Against the Patriots, the Jets’ defense did something it hadn’t done all season – surrender a lead in the second half. Entering Sunday, the Jets had outscored their opponents 68-21 after the second quarter and had yet to allow anyone to score more than seven points after halftime, a sign of a bright coaching staff able and willing to adjust their plan on the fly.

As it did with Bowles’ defense in Arizona, the Jets’ success on defense starts in the secondary. Cornerbacks Darrelle Revis and Antonio Cromartie are asked to play a heavy dose of press-man coverage on the outside, with slot cornerback Buster Skrine and safeties Marcus Gilchrist and Calvin Pryor ranging and moving throughout the formation based on the play-call. Revis has been his usual dominant self, limiting opposing quarterbacks to a passer rating of 36 this season and allowing 0.65 yards per coverage snap, according to PFF. While the Island understandably gets the headlines, the development of Pryor, along with the play of Skrine and Gilchrist, has made Bowles’ scheme sing thus far.

In Arizona, Bowles used Tyrann Mathieu as his ultimate chess piece, a safety/slot corner hybrid who was just as likely to blitz off the edge as he was to drop into deep coverage or play press man against a 6-foot-3-plus tight end. While the Jets don’t have Mathieu, they use Skrine, Gilchrist and Pryor to fill his shoes in Bowles’ scheme. Skrine is primarily the nickel corner, although he has the ability to move outside. This flexibility allows Bowles to give the defense different looks regardless of situation. The Jets have made use of that by blitzing Skrine on 10 percent of his pass coverage snaps and he’s responded with six total pressures, more than all corners except one – Mathieu. This leaves Gilchrist to centerfield, a role in which he’s excelled after being a liability in San Diego last season. Gilchrist’s even play and good deep coverage skills have also allowed Pryor to flourish in his second season. After a rookie year in which he was clearly unprepared for the speed of the NFL, Pryor is taking much better angles to the ball-carrier and making sound open-field tackles. Known primarily as a “box safety” or run-stuffer coming out of college, Pryor’s coverage skills are much improved. It’s not a coincidence that once he left the game Sunday, Brady began to heat up over the middle of the field, attacking Pryor’s replacement, Dion Bailey.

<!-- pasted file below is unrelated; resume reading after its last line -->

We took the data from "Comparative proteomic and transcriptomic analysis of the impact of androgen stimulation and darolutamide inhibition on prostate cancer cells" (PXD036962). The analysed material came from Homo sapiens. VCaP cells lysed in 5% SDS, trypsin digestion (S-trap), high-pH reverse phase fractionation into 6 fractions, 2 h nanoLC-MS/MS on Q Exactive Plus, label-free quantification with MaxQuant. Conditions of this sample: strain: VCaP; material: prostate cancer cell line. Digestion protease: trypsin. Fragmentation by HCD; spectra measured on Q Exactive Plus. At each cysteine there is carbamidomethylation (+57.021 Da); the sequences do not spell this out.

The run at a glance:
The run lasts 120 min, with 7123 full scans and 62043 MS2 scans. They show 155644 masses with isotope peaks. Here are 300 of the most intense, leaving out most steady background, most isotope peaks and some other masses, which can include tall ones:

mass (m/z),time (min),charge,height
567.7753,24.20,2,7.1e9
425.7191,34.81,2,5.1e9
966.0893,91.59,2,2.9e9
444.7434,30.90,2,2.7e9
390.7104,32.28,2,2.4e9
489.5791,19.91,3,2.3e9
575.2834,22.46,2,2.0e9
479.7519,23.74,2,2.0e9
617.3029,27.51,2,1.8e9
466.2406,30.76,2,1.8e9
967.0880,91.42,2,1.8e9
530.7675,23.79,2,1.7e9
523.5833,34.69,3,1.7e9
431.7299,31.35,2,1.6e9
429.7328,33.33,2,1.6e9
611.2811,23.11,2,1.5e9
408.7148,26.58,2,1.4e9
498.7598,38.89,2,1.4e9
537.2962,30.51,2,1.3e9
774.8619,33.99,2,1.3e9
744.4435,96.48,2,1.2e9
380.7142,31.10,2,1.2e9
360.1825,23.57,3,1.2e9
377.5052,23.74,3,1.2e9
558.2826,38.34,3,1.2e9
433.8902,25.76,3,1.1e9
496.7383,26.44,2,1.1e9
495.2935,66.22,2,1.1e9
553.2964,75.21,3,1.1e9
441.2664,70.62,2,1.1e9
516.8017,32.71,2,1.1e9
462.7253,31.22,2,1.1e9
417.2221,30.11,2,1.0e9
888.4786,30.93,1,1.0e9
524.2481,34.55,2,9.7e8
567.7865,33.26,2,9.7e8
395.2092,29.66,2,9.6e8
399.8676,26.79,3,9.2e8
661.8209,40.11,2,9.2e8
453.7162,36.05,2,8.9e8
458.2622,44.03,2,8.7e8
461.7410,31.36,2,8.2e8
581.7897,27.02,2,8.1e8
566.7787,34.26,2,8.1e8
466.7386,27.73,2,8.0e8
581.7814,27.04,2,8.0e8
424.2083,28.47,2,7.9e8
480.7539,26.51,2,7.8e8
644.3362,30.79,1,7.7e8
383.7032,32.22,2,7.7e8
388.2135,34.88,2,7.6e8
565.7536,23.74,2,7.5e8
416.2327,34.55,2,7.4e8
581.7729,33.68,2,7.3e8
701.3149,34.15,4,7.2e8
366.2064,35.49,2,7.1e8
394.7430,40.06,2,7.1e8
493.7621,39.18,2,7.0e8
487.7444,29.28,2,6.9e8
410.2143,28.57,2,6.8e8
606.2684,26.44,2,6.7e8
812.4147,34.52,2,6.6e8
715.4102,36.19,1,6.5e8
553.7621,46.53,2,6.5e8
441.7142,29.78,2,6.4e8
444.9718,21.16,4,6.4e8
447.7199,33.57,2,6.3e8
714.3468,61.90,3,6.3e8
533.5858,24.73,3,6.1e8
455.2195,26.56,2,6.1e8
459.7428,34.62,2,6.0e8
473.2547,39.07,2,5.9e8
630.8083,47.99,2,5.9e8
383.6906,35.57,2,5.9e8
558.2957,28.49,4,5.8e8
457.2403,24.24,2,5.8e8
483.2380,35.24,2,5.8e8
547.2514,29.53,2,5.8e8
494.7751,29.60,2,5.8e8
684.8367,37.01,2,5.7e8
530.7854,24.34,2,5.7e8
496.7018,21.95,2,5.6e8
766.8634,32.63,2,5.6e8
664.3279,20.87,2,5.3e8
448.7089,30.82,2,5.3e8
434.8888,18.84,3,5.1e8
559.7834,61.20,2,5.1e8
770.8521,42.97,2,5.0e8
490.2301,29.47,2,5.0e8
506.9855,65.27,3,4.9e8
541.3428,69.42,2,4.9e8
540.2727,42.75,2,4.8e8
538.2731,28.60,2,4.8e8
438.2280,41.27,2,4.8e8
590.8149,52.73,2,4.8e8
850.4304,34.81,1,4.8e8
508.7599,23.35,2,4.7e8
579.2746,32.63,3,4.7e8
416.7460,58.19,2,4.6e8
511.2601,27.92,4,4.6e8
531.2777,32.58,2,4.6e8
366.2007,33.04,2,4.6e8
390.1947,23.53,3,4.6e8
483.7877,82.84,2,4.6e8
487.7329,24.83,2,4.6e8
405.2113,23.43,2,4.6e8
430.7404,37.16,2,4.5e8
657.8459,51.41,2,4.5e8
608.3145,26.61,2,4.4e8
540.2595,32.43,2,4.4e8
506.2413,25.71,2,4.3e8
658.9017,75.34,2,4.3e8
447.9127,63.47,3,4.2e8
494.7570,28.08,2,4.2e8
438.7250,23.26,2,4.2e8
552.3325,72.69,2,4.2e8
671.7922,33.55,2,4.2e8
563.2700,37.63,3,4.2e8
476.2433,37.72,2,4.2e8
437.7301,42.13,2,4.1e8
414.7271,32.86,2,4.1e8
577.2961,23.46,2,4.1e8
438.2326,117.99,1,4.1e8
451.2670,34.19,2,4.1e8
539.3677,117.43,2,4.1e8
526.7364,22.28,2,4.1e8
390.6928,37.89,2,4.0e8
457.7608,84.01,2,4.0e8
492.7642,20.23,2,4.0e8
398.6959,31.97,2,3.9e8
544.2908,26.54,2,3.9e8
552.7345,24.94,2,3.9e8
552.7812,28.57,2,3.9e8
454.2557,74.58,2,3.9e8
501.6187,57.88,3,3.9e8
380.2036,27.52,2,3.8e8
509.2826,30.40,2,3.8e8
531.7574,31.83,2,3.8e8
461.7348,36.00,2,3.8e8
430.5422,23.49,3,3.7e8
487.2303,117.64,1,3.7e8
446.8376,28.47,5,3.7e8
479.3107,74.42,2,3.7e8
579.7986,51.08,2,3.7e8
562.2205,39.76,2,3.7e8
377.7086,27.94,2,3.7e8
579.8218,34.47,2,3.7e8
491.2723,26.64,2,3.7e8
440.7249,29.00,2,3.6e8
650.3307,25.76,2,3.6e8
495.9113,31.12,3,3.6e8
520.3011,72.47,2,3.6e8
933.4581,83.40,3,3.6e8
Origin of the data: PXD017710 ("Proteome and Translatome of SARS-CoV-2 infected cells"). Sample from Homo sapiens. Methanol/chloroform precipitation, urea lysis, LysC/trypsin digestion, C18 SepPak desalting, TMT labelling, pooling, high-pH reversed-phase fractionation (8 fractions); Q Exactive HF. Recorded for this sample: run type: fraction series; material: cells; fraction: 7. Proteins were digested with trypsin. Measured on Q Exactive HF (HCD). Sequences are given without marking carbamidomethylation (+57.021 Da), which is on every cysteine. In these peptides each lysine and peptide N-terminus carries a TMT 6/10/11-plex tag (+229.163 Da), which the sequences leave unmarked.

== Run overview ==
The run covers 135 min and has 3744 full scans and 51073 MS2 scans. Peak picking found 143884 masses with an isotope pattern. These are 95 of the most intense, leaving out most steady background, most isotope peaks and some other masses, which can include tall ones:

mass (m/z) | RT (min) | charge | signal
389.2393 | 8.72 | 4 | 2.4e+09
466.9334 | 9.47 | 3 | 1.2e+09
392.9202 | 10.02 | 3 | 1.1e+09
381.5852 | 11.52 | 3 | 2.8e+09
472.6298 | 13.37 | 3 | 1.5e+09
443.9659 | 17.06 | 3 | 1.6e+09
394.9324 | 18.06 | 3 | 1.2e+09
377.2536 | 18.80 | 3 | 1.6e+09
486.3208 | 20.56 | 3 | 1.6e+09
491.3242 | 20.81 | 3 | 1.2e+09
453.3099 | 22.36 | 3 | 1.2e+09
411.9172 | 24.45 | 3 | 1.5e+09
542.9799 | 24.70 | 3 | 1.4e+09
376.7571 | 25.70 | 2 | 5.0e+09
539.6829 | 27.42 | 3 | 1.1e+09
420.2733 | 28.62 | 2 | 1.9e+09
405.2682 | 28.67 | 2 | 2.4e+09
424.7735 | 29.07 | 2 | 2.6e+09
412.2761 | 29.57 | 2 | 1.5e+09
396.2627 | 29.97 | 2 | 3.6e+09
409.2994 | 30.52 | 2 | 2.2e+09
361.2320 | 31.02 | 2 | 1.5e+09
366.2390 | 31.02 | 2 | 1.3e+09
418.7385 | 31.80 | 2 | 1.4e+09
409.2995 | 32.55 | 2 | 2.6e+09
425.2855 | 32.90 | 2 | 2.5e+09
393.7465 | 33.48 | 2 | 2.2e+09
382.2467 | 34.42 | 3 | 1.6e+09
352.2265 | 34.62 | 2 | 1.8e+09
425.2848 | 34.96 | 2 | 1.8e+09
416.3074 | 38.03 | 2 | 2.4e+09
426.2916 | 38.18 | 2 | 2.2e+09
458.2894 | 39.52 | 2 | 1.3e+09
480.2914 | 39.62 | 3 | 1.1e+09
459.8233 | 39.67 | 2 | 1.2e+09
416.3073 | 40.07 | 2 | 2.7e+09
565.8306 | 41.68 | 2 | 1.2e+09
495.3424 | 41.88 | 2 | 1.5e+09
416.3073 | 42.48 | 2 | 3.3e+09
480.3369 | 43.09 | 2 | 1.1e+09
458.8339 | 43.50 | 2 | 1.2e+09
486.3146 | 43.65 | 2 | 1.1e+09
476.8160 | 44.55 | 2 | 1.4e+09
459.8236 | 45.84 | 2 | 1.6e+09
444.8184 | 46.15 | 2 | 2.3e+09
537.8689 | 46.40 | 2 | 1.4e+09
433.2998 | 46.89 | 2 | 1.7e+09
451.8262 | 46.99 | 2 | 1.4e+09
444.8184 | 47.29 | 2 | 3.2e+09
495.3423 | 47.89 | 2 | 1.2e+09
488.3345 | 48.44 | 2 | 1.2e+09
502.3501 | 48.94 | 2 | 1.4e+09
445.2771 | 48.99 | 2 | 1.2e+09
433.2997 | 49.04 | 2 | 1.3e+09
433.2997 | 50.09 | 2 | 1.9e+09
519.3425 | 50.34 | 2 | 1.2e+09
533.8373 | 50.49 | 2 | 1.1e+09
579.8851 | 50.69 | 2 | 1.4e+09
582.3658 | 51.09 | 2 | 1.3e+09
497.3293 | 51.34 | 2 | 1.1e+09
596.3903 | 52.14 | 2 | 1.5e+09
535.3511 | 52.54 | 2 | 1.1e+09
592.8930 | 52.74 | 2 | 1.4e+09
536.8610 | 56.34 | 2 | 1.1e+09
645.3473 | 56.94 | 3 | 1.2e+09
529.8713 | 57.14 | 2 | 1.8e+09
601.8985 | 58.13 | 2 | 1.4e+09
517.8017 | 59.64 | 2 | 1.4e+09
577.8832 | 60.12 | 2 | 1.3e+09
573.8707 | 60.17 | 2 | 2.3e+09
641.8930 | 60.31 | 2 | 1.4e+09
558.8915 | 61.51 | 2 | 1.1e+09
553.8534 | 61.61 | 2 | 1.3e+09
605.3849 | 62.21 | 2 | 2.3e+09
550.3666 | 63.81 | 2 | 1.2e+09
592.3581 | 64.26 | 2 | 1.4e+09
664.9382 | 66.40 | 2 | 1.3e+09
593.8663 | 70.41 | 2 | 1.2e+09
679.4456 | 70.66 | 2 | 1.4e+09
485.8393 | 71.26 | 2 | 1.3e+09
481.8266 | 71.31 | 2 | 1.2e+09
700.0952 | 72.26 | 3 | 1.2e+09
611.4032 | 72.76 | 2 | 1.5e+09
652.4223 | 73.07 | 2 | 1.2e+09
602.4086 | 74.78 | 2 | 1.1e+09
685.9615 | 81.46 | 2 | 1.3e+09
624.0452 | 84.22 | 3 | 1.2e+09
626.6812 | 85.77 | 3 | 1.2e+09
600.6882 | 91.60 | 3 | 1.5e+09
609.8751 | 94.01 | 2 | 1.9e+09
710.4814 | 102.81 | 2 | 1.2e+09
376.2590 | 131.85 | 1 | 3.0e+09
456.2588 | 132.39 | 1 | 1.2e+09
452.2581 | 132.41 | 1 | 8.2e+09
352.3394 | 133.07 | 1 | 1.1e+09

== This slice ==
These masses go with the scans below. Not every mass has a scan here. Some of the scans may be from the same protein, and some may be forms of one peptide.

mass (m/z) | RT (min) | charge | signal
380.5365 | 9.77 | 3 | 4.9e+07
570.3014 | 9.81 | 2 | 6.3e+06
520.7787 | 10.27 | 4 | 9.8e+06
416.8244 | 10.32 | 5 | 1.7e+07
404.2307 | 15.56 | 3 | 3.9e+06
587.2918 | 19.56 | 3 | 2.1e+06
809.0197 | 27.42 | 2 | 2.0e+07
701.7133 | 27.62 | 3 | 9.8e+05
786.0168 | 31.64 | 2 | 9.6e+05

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Part of what makes New York’s secondary so potent is a domineering front line, particularly in the run game. Led by the unblockable Muhammad Wilkerson, the defensive line has spent much of the season toying with offensive linemen, stringing run plays out for dozens of horizontal yards before they or linebackers Demario Davis or David Harris come to collect. The Patriots respected the Jets’ run defense so much they only handed off five times in 61 plays Sunday. The consistent lack of success on early downs then forces offenses into obvious passing situations, which plays right into Bowles’ blitz-happy tendencies.

Although the Jets’ sack numbers are lagging behind their overall pressure metrics, Bowles’ scheme is predicated as much on forcing the passer out of his comfort zone as it is bringing him down for a loss. By altering the quarterback’s throwing lanes or by rushing the decision-making process, Bowles and defensive coordinator Kacy Rodgers dictate the terms of engagement. For the most part, the plan has worked as well as could be expected, with the Jets totaling 15 takeaways thus far, two more than they had all of last season.

The concern up front is the lack of a true edge-rusher, something Bowles and general manager Mike Maccagnan chose not to address in their first offseason. Although Wilkerson is in the midst of a career year – he’s well on pace for a career high in sacks and his 31 pressures are second only to J.J. Watt among 3-4 defensive ends – New York’s inability to dynamically affect the pocket in under 2.5 seconds is evident against a passer of Brady’s caliber. Instead of selecting Vic Beasley at No. 6 in April’s draft, the Jets chose defensive linemen Leonard William, who’s been outstanding in his first season but isn’t a pure pass-rusher. Still, the Jets have managed 90 hurries and 39 quarterback hits through six games, indicators that the defense is not only affecting the quarterback’s decision-making process, but physically getting their hands on him. The law of averages suggests it’s only a matter of time before some of those hurries and hits translate into sacks.

Much like the rest of their team, the Jets’ pass-rush is just a piece of a well-designed puzzle. The front seven and back end are symbiotic, with linebackers and defensive backs moving effortlessly throughout the field. On offense, the run game works off of the passing attack, which takes advantage of the room in the middle of the field created by safeties and linebackers creeping up to stop Ivory. It’s all a function of the Jets’ best trait – balance. There’s no one asset that stands out egregiously over the other. They’re sixth in offensive DVOA, second in defense and sixth in Football Outsiders’ variance metric, which, to put it simply, measures how consistent teams are from week to week.

The Jets don’t have the high-end potential of the Steelers or the high-end names of the Broncos, but they do have a well-rounded group on offense and defense with an 83.2 percent chance of making the playoffs. Once they get there, it’s anyone’s game.